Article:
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A Parrot's First Molt

When a young parrot begins their first molt, it often begins with a fairly dramatic loss of feathers in the head, neck, and chest regions. In green-cheeked conures, this typically takes place when the bird is between 6 - 9 months old. This first molt tends to also be the "roughest", and can easily leave a young bird looking a bit patchy and bedraggled. This is because baby feathers just aren't as durable as adult feathers; baby birds grow so quickly that their first set is made primarily to “use 'em and lose 'em” - but dropping several feathers at once also means growing several at once! 

While new feathers are growing and developing, they're individually encased in keratin sheaths - these are the spiky pin feathers you see on your bird. Pin feathers will initially have blood flow to facilitate the new feather's development, and at that stage they're also highly sensitive - trying to touch them will likely earn you a quick reprimand from your bird! Once development is complete, the pin feather’s blood supply will naturally taper off completely. This will cause the keratin sheath to essentially dry up and become very brittle, and it will begin to flake away in tiny little dandruff-looking pieces. This is when things get itchy!


At this stage the new feather is ready to emerge, and your bird may allow you to help preen away the casings on their head and neck that they can't reach on their own. A gentle roll between your fingertips is all it should take! If you happen to touch a pinnie that isn't quite ready, have no fear - your bird will let you know! As you can imagine, growing all those new feathers uses quite a bit of energy, and can be a painful/itchy process, so they may be a bit more tired and/or cranky when they have a lot of pinnies going at once. If your bird seems a bit uncomfortable or has some especially stubborn sheathes, try offering daily opportunities to bathe - that will help soothe any dry and/or irritated skin, and works wonders to soften up those keratin casings.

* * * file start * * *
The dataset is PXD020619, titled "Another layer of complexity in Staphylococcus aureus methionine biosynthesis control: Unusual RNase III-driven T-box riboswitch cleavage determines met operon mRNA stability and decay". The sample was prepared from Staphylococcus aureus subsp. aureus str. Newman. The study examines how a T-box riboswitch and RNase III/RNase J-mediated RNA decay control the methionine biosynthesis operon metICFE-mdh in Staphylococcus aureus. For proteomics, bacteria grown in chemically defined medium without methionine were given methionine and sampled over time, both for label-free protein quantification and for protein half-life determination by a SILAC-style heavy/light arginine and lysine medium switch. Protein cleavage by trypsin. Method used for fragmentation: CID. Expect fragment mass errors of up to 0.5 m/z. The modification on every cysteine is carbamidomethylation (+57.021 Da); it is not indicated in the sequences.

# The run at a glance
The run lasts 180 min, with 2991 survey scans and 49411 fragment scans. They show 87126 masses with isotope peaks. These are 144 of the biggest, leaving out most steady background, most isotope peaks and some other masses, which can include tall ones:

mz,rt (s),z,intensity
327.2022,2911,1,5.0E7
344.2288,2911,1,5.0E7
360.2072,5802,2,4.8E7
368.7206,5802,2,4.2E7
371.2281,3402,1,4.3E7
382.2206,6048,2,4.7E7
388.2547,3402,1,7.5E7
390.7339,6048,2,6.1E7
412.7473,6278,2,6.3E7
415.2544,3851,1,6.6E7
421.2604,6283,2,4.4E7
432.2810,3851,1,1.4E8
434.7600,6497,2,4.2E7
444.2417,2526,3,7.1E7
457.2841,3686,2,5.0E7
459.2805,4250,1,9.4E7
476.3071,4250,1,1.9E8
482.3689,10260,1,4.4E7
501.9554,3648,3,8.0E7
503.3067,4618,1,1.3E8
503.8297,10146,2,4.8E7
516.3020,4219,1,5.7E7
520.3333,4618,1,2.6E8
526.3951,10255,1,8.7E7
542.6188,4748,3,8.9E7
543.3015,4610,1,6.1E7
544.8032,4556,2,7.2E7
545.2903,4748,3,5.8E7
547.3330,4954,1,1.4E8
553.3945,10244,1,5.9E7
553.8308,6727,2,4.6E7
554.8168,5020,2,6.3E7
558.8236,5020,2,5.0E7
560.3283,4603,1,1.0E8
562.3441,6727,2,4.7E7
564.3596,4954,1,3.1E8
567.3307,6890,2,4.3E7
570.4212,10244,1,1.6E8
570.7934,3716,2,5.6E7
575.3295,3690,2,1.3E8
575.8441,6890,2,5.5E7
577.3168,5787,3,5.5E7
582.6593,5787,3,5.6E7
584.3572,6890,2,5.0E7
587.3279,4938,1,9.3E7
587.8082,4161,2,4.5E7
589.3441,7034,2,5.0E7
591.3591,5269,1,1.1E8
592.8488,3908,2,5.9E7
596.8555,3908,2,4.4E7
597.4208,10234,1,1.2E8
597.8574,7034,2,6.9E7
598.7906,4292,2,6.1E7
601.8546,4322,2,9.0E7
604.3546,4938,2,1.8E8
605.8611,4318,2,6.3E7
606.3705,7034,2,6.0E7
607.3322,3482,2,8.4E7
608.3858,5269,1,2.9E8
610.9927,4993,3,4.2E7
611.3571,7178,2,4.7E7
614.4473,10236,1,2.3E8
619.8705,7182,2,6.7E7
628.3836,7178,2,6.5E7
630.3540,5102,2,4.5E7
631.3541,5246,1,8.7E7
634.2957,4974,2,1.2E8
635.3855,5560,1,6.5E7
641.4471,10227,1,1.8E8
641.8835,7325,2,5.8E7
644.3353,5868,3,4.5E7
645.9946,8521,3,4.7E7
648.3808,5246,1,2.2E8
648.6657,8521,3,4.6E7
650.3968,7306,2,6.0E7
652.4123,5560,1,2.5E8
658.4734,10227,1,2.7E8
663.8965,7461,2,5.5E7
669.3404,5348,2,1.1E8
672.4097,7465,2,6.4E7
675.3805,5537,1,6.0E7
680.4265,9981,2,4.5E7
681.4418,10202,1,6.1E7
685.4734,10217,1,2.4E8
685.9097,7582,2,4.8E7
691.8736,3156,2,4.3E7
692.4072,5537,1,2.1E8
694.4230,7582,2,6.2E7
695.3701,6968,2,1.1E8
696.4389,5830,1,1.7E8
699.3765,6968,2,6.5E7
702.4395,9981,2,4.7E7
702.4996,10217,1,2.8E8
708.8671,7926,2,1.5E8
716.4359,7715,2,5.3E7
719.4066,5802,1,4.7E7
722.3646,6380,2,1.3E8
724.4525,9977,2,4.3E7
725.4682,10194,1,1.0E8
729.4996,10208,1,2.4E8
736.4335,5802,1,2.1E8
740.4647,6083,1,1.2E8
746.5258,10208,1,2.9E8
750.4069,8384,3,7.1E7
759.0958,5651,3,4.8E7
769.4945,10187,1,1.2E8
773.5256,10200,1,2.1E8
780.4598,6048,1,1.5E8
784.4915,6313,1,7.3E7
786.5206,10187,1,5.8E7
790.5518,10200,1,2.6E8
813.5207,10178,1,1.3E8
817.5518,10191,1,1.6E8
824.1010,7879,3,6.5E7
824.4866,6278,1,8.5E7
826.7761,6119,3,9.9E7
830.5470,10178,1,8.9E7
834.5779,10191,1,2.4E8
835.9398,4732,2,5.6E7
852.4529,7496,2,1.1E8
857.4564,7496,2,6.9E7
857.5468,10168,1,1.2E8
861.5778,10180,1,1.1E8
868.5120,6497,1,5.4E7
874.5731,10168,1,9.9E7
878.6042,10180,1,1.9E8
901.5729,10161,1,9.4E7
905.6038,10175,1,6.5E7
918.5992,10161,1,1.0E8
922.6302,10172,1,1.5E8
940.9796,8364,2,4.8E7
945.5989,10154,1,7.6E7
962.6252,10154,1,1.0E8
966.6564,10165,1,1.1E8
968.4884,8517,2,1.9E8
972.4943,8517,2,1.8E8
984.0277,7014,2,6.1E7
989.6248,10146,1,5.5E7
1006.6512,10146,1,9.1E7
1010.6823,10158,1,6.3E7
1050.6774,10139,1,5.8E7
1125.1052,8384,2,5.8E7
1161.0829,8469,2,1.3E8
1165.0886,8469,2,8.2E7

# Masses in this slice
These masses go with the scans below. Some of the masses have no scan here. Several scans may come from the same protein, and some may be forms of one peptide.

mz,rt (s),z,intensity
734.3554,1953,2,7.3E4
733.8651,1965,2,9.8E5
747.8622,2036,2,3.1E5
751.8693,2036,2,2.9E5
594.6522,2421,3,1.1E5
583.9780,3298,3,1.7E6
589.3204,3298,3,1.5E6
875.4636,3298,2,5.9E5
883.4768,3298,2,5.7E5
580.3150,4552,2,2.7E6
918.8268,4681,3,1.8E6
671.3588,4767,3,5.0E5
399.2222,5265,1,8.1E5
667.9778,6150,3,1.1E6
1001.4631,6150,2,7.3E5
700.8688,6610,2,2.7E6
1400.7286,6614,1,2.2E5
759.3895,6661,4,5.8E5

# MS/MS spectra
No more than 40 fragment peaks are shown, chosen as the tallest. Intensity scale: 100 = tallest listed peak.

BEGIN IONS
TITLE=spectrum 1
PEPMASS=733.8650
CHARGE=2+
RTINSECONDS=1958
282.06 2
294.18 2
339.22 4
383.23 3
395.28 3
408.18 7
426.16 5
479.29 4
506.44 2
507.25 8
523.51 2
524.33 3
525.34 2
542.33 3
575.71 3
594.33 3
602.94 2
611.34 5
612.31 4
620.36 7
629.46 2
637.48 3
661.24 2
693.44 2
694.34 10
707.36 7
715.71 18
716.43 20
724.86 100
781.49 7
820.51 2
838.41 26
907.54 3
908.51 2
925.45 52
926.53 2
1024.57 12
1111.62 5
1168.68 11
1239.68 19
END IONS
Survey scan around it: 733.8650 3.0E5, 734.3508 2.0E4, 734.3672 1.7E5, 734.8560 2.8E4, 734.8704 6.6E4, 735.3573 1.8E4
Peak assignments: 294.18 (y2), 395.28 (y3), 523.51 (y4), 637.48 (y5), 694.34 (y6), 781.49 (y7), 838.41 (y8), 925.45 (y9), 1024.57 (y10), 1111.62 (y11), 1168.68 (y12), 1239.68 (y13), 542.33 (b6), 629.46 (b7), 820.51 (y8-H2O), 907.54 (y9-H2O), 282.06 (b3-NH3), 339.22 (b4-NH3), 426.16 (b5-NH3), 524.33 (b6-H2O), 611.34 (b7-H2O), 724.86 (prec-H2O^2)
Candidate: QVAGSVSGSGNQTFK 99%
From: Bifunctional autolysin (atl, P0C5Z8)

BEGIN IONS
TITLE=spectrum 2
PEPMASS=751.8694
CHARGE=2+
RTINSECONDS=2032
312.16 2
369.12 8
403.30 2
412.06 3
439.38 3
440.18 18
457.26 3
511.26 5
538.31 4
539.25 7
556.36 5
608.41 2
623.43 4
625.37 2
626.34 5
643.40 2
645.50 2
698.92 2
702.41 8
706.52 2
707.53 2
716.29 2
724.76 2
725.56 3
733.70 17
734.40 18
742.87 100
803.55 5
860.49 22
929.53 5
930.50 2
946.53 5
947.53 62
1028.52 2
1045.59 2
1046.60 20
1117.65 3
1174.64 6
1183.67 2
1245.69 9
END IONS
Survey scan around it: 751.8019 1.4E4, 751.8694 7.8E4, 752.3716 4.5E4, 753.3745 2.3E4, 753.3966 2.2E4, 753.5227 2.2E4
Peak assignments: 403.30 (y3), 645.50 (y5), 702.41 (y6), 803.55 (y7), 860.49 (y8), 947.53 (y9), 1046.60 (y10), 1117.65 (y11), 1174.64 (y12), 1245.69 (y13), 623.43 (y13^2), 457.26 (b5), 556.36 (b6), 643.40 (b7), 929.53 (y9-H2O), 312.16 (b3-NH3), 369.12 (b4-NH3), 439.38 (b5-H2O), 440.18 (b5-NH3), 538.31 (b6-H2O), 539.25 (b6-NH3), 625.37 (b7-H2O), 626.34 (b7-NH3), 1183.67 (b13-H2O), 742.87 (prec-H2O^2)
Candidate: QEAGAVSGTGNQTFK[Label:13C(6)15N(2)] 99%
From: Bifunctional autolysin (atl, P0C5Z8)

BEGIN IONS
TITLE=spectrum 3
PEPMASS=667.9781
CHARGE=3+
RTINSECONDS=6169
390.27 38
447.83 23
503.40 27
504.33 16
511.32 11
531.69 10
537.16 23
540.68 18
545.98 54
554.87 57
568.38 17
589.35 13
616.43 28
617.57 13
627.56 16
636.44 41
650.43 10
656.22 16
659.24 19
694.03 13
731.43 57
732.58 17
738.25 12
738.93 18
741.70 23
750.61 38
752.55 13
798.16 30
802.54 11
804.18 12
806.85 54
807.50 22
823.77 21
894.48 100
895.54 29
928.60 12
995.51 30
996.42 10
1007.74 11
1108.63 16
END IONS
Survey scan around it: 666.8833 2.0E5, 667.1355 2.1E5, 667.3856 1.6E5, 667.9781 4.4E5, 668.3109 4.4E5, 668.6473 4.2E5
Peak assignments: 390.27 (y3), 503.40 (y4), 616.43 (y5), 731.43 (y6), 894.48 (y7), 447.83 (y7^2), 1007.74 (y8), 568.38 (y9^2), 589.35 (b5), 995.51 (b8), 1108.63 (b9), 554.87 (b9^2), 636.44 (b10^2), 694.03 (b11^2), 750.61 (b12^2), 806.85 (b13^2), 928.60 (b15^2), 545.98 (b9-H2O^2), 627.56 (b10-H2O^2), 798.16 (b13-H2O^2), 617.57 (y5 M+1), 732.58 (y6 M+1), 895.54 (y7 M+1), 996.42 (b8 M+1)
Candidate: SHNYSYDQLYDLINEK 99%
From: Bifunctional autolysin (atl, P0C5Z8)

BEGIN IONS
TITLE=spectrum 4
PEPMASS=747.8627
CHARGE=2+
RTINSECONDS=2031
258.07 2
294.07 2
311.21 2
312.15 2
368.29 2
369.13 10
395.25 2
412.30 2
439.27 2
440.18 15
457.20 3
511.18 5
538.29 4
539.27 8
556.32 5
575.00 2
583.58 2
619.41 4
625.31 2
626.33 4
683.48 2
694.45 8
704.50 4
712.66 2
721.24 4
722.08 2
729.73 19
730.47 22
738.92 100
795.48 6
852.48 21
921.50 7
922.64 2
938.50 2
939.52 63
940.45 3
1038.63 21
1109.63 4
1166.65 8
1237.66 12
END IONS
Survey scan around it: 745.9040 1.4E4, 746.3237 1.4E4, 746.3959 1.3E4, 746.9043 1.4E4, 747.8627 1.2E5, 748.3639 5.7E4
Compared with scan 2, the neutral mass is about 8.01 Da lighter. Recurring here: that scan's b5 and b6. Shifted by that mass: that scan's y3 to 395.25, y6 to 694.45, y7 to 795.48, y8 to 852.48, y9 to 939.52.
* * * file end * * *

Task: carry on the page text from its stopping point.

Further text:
As always, if your bird is acting especially "off" during a molt, we recommend reaching out to your Avian Vet for a check-up to be on the safe side. 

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